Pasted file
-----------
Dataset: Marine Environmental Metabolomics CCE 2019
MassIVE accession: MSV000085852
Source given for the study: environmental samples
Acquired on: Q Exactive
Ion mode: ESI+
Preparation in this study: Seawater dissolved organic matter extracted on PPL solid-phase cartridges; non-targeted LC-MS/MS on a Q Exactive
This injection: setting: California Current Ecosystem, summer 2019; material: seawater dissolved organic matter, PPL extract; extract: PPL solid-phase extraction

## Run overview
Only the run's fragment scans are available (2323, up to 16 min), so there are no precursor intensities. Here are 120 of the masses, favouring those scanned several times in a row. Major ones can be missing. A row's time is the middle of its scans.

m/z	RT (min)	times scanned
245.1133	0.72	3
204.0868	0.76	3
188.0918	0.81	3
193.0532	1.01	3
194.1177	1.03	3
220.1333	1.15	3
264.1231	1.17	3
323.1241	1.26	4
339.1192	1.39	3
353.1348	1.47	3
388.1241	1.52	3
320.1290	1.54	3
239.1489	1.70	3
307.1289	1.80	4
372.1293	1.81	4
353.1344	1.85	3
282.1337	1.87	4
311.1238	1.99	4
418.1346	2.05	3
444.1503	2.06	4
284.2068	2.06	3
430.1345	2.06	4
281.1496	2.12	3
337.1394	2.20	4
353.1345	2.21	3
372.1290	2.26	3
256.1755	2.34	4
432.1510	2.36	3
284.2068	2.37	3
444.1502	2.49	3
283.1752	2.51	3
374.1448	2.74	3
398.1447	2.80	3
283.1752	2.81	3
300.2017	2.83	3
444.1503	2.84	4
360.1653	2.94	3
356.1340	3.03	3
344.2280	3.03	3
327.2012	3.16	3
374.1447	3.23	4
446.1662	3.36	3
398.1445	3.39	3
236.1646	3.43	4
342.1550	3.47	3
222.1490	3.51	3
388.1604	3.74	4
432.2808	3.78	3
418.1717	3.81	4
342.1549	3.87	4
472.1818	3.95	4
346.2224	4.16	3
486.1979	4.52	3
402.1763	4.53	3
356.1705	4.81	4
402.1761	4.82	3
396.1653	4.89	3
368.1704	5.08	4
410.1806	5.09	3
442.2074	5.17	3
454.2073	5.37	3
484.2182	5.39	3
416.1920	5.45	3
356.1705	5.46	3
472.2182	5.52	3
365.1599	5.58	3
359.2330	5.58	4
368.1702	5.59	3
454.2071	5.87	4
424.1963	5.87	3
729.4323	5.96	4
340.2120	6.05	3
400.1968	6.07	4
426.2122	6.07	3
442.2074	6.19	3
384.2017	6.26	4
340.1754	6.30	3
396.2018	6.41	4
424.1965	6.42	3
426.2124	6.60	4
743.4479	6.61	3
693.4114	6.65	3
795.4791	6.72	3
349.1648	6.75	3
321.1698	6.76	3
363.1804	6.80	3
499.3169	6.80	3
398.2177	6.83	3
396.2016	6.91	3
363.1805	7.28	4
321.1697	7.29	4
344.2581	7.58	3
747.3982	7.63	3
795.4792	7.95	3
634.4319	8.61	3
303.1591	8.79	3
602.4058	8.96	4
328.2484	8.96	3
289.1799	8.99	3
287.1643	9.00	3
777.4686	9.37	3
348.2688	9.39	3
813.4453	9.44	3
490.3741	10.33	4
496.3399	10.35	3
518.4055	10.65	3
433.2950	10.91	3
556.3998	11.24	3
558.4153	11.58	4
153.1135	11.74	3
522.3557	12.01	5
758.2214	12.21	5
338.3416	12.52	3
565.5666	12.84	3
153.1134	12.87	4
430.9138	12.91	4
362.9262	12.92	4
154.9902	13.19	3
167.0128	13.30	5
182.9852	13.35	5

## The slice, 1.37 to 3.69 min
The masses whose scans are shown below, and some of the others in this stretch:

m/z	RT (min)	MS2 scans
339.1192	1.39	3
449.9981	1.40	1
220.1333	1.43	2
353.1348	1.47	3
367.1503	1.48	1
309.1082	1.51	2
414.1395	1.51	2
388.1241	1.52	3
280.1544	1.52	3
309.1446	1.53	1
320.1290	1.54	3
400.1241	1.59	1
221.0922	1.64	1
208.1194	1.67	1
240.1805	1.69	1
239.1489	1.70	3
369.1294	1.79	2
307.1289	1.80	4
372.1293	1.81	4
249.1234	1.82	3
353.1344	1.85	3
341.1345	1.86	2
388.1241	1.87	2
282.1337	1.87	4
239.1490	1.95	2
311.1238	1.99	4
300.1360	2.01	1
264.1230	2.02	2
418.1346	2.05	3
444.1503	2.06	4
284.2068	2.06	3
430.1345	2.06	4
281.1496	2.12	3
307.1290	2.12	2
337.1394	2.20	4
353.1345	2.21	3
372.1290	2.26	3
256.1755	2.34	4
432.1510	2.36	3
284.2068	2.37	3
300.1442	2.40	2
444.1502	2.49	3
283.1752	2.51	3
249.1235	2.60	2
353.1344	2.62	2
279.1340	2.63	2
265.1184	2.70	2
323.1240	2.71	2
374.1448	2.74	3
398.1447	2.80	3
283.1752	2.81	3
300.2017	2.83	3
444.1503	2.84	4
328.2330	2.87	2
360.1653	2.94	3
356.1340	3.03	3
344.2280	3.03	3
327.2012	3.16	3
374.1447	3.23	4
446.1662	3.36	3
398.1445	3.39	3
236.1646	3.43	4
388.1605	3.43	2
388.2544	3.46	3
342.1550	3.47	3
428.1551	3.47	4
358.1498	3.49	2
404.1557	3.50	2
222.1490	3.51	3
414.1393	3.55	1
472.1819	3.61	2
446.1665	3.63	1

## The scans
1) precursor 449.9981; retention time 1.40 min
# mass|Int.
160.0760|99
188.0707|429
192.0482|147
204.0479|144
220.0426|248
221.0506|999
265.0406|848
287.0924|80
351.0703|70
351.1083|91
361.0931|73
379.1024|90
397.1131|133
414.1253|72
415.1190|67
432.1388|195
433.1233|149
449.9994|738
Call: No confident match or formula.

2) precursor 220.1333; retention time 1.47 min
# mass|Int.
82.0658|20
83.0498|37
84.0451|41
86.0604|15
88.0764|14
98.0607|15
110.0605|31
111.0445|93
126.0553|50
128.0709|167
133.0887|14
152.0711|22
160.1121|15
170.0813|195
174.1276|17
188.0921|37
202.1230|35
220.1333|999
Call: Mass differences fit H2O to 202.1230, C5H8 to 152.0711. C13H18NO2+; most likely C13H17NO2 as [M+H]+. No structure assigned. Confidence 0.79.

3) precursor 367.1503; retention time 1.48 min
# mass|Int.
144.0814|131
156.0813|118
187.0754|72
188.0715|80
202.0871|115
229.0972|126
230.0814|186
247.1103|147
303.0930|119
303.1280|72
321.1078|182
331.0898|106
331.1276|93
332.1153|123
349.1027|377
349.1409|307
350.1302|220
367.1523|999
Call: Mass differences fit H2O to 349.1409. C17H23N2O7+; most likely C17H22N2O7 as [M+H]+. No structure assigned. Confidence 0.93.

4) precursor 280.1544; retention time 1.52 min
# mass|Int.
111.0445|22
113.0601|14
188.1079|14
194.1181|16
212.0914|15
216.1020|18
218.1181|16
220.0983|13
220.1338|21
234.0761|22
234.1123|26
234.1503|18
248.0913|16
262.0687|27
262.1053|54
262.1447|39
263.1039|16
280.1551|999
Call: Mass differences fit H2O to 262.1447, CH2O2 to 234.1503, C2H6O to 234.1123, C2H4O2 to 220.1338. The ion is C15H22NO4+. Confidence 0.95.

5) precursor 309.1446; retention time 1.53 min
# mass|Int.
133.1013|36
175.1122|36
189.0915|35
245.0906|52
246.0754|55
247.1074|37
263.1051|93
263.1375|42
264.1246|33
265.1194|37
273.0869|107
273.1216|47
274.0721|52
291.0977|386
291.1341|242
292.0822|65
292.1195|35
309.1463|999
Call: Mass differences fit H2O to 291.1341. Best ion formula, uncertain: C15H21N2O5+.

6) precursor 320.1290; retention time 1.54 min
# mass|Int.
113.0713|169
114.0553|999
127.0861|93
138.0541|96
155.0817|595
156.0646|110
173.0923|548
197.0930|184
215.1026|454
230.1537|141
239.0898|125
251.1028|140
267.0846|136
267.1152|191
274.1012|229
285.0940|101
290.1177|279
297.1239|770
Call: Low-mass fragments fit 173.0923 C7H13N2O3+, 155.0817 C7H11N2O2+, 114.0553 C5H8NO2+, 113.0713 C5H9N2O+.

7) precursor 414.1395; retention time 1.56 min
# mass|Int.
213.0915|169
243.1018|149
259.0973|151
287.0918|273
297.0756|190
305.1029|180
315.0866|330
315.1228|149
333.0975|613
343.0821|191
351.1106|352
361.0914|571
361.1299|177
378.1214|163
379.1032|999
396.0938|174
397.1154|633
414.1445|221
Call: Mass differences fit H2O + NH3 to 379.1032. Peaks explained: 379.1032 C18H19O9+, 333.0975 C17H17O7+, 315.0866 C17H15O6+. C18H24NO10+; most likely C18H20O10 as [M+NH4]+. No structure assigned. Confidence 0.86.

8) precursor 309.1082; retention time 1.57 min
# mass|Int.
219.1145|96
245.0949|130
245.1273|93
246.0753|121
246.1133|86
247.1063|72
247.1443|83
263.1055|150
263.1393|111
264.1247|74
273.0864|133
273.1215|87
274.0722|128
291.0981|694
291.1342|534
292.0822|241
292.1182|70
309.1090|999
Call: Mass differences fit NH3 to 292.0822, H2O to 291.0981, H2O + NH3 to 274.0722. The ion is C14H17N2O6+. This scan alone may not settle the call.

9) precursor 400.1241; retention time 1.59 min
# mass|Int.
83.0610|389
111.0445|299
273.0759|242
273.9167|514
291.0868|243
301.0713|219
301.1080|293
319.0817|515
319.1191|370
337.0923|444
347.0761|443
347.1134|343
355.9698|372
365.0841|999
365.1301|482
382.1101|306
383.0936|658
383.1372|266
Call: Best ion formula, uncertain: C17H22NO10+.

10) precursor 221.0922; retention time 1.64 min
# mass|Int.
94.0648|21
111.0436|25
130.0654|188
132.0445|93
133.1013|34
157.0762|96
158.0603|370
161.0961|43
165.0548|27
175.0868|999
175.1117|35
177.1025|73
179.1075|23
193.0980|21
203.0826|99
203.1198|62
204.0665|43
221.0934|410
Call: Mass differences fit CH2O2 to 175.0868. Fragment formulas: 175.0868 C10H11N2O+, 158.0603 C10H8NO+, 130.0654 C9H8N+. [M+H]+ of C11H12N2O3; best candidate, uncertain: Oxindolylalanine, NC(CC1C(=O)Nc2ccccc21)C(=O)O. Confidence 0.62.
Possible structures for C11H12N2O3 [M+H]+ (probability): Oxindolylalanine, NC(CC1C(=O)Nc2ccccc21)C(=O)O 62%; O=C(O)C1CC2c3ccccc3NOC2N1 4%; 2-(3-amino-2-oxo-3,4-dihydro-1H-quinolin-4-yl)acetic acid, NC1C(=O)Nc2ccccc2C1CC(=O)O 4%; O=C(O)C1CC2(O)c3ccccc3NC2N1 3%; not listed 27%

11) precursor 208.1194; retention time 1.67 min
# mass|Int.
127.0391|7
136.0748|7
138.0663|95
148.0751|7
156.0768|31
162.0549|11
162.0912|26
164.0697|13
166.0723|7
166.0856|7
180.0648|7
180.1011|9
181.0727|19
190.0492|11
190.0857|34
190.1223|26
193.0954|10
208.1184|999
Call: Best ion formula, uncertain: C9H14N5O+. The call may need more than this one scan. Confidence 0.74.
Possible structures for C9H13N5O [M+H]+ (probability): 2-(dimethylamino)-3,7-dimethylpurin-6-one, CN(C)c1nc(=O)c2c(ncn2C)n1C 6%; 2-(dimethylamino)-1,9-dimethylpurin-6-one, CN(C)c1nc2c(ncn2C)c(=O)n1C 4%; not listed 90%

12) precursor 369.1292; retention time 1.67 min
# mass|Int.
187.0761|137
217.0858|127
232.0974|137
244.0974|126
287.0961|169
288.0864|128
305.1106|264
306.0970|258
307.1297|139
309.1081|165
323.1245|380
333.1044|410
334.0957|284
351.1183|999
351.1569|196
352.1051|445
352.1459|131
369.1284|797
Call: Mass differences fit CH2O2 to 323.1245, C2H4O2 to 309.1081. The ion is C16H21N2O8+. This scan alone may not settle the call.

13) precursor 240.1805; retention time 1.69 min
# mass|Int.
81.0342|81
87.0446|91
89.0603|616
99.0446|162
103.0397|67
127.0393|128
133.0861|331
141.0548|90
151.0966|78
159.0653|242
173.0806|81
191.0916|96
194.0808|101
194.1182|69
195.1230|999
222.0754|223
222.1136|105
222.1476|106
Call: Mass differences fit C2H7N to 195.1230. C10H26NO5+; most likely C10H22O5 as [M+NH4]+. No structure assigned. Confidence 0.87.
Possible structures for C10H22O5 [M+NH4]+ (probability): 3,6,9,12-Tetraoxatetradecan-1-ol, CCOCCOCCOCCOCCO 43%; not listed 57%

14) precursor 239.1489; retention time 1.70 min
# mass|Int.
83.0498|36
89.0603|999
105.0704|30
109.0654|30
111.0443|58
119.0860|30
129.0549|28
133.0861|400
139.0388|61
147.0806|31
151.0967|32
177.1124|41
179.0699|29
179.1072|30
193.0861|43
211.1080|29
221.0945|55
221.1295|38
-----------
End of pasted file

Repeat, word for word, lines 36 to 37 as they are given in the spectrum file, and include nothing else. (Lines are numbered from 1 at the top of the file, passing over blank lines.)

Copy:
372.1290	2.26	3
256.1755	2.34	4